ACHMAENINID PERSIAN METALWORK: Rhyton (Drinking Vessel) Achaemenid. 5th - 3rd centuries BCE. gold. Archaeological Museum, Tehran, Iran. A rhyton is a container from which wines, such as the famous Shiraz wine, were intended to be drunk, or poured in a ceremony. The shape was derived from drinking horns . It is possible they were copied from the Uratians and made popular popular by the Medes .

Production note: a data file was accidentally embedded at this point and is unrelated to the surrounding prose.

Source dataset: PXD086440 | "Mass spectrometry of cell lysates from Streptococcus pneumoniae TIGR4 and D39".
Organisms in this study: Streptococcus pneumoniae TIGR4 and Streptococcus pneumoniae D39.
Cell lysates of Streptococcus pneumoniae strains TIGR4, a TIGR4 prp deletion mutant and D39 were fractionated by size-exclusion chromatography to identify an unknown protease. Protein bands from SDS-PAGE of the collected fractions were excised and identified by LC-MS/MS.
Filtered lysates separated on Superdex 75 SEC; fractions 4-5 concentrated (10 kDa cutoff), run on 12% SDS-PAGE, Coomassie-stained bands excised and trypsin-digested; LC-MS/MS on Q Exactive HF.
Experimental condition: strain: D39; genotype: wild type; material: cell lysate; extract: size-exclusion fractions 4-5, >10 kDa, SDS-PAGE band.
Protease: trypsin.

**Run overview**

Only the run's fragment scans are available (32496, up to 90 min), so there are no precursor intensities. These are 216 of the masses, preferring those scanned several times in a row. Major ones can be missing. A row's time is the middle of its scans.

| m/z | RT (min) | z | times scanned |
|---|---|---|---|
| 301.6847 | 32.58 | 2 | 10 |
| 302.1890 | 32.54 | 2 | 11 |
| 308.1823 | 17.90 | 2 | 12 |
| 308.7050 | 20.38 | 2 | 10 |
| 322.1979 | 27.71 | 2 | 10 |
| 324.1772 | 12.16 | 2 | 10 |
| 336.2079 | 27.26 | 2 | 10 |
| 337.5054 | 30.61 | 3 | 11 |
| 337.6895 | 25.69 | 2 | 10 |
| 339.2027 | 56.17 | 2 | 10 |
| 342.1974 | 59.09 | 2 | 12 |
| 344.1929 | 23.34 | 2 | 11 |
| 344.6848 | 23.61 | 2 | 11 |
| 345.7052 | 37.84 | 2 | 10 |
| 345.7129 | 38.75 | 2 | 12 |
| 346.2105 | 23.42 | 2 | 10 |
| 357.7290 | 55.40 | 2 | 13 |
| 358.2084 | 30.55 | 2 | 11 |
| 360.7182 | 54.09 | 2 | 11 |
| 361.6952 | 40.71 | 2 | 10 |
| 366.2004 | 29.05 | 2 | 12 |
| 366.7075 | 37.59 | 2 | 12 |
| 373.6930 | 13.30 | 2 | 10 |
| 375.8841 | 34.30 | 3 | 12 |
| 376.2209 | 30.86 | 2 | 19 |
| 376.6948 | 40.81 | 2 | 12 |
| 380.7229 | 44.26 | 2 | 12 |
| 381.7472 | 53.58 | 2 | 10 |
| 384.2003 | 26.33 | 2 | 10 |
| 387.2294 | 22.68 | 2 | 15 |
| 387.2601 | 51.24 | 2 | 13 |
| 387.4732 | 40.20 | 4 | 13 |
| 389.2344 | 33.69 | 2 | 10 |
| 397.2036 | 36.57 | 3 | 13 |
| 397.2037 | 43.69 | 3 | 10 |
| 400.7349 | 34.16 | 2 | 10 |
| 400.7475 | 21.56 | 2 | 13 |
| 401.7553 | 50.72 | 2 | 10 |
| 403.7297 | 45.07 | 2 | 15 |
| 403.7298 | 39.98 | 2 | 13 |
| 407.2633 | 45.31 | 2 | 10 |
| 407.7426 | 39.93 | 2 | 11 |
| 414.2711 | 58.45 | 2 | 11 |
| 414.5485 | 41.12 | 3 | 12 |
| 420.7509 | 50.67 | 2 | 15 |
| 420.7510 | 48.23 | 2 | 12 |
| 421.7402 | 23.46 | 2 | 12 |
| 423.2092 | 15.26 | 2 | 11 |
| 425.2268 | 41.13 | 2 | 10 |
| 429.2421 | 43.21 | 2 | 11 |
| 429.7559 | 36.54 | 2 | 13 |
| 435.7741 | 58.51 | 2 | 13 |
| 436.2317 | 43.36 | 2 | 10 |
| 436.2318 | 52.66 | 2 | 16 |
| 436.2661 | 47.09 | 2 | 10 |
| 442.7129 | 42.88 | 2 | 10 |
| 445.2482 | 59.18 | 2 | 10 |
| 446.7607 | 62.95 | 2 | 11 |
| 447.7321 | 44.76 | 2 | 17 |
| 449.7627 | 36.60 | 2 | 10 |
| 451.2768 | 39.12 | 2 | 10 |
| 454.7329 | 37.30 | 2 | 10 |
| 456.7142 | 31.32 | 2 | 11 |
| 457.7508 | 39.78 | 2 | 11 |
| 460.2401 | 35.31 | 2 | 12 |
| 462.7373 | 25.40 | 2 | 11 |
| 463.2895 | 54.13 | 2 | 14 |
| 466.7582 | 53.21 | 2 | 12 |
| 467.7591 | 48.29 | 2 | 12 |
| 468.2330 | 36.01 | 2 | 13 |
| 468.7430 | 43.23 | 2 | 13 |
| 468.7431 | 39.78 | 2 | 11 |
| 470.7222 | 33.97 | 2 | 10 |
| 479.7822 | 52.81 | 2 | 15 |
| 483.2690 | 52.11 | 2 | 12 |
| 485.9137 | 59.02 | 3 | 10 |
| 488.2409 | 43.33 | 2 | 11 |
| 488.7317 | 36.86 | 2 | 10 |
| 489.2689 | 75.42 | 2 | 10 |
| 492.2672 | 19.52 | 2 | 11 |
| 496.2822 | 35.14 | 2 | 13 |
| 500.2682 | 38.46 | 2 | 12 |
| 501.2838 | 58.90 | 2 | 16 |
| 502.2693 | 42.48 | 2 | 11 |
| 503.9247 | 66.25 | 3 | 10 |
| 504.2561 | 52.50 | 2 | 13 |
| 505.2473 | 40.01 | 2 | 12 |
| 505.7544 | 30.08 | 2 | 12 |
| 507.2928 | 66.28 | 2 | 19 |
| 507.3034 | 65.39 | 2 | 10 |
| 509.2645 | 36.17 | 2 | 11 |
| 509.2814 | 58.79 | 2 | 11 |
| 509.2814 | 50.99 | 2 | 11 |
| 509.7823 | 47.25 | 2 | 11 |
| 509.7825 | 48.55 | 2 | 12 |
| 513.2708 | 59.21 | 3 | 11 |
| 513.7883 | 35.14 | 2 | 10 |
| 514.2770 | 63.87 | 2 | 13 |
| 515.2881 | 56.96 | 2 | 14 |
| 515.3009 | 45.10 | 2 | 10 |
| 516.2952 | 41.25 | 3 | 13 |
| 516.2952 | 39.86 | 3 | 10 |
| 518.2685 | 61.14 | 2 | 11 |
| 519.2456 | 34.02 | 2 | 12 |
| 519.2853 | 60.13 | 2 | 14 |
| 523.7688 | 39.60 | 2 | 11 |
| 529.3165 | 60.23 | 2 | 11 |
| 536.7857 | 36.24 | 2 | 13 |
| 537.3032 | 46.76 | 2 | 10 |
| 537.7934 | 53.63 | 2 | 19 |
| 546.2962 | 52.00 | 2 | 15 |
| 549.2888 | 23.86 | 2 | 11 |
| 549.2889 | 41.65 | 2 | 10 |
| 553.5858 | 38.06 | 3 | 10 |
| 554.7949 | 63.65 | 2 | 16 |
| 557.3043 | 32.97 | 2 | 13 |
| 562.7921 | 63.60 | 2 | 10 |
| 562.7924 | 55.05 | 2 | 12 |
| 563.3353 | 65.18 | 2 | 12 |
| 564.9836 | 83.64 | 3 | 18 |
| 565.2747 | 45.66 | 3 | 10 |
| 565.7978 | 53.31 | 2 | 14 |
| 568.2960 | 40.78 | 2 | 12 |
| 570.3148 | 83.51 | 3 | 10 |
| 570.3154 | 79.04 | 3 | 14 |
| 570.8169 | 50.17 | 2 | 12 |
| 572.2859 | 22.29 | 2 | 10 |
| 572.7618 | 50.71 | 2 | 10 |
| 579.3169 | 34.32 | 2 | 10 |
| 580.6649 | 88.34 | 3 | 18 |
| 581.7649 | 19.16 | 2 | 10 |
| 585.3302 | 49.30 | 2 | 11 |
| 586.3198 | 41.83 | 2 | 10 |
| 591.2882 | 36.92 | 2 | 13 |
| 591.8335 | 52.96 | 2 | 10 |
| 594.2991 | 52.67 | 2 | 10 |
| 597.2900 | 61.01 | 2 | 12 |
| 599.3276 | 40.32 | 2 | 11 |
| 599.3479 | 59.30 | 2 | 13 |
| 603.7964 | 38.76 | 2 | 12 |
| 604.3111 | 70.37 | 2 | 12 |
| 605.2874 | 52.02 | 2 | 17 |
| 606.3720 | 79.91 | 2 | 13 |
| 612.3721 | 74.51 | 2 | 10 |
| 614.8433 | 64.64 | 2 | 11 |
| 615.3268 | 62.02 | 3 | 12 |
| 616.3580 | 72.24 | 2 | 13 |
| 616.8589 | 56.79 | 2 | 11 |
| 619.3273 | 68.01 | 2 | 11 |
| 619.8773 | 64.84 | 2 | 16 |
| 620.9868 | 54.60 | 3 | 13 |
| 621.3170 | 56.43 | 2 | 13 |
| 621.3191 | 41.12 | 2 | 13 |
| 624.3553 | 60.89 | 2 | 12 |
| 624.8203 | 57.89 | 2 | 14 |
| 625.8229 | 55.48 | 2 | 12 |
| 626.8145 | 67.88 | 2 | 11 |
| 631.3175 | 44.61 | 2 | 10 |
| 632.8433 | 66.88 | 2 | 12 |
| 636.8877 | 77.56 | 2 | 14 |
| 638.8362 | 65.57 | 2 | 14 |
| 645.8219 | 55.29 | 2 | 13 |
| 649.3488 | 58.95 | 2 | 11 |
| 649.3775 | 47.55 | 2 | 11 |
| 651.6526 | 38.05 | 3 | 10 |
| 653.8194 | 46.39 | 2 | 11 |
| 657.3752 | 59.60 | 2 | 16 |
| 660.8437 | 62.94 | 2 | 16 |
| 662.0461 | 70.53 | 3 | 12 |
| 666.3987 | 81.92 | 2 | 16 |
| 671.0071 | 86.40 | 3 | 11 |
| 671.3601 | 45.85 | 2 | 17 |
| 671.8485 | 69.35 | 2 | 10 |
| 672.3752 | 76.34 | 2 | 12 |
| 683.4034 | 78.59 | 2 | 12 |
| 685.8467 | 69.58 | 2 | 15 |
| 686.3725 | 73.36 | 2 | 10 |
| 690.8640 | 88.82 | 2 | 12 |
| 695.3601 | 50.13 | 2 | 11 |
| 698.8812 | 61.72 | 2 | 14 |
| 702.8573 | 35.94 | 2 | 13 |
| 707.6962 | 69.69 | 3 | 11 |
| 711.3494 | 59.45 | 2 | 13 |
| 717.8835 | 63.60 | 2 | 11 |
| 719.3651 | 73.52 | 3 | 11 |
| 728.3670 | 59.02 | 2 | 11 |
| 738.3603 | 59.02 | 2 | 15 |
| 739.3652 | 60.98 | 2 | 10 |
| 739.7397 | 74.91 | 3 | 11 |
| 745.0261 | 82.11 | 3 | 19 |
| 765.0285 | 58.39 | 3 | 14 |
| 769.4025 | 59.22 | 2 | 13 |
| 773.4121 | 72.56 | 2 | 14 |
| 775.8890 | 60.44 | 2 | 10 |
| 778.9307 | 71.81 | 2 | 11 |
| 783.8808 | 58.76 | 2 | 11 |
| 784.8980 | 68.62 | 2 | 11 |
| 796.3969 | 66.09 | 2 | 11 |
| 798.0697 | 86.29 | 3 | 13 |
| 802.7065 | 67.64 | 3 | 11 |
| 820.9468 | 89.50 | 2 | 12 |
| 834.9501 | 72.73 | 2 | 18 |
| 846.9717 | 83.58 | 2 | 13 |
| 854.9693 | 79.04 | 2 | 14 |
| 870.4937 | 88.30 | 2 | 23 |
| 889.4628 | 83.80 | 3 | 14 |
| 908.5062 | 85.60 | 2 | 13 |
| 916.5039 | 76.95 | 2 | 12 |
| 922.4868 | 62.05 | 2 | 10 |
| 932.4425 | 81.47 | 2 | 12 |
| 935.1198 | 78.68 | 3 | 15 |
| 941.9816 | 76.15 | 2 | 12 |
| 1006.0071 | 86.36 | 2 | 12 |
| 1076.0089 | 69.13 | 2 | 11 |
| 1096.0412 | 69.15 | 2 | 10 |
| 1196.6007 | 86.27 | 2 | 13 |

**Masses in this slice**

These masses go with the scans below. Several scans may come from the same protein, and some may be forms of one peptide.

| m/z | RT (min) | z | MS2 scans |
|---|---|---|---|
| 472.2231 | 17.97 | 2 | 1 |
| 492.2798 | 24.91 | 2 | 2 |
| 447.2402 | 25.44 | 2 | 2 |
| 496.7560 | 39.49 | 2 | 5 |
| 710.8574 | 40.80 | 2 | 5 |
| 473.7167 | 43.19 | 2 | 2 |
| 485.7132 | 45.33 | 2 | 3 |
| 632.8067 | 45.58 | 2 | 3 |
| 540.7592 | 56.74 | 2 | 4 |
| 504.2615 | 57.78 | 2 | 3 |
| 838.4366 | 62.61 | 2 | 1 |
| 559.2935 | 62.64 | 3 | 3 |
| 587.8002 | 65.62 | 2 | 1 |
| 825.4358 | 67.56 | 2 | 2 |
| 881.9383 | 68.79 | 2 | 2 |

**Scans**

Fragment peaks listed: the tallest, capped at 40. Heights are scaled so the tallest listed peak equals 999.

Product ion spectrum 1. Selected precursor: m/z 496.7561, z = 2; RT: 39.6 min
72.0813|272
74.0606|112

Pair of Bracelets with Winged-caprid Terminals Provenance Iran Period Persia, Achaemenid period Year Mid-6th to 4th centuries B.C. Materials Gold, cloisonne inlay of lapis lazuli, carnelian Dimensions H-11.2 W-11.1
rhyton; Achaemenid; 5thC BC; Erzincan. Gilt silver rhyton: hammered and horizontally fluted silver horn with attached lost-wax cast protome in the form of the foreparts of a horned winged griffin who wears a necklace, originally set with a gem pendant, subsequently detached and missing; around the rim is an ornamented band in relief, composed of palmettes and lotus-buds, every alternate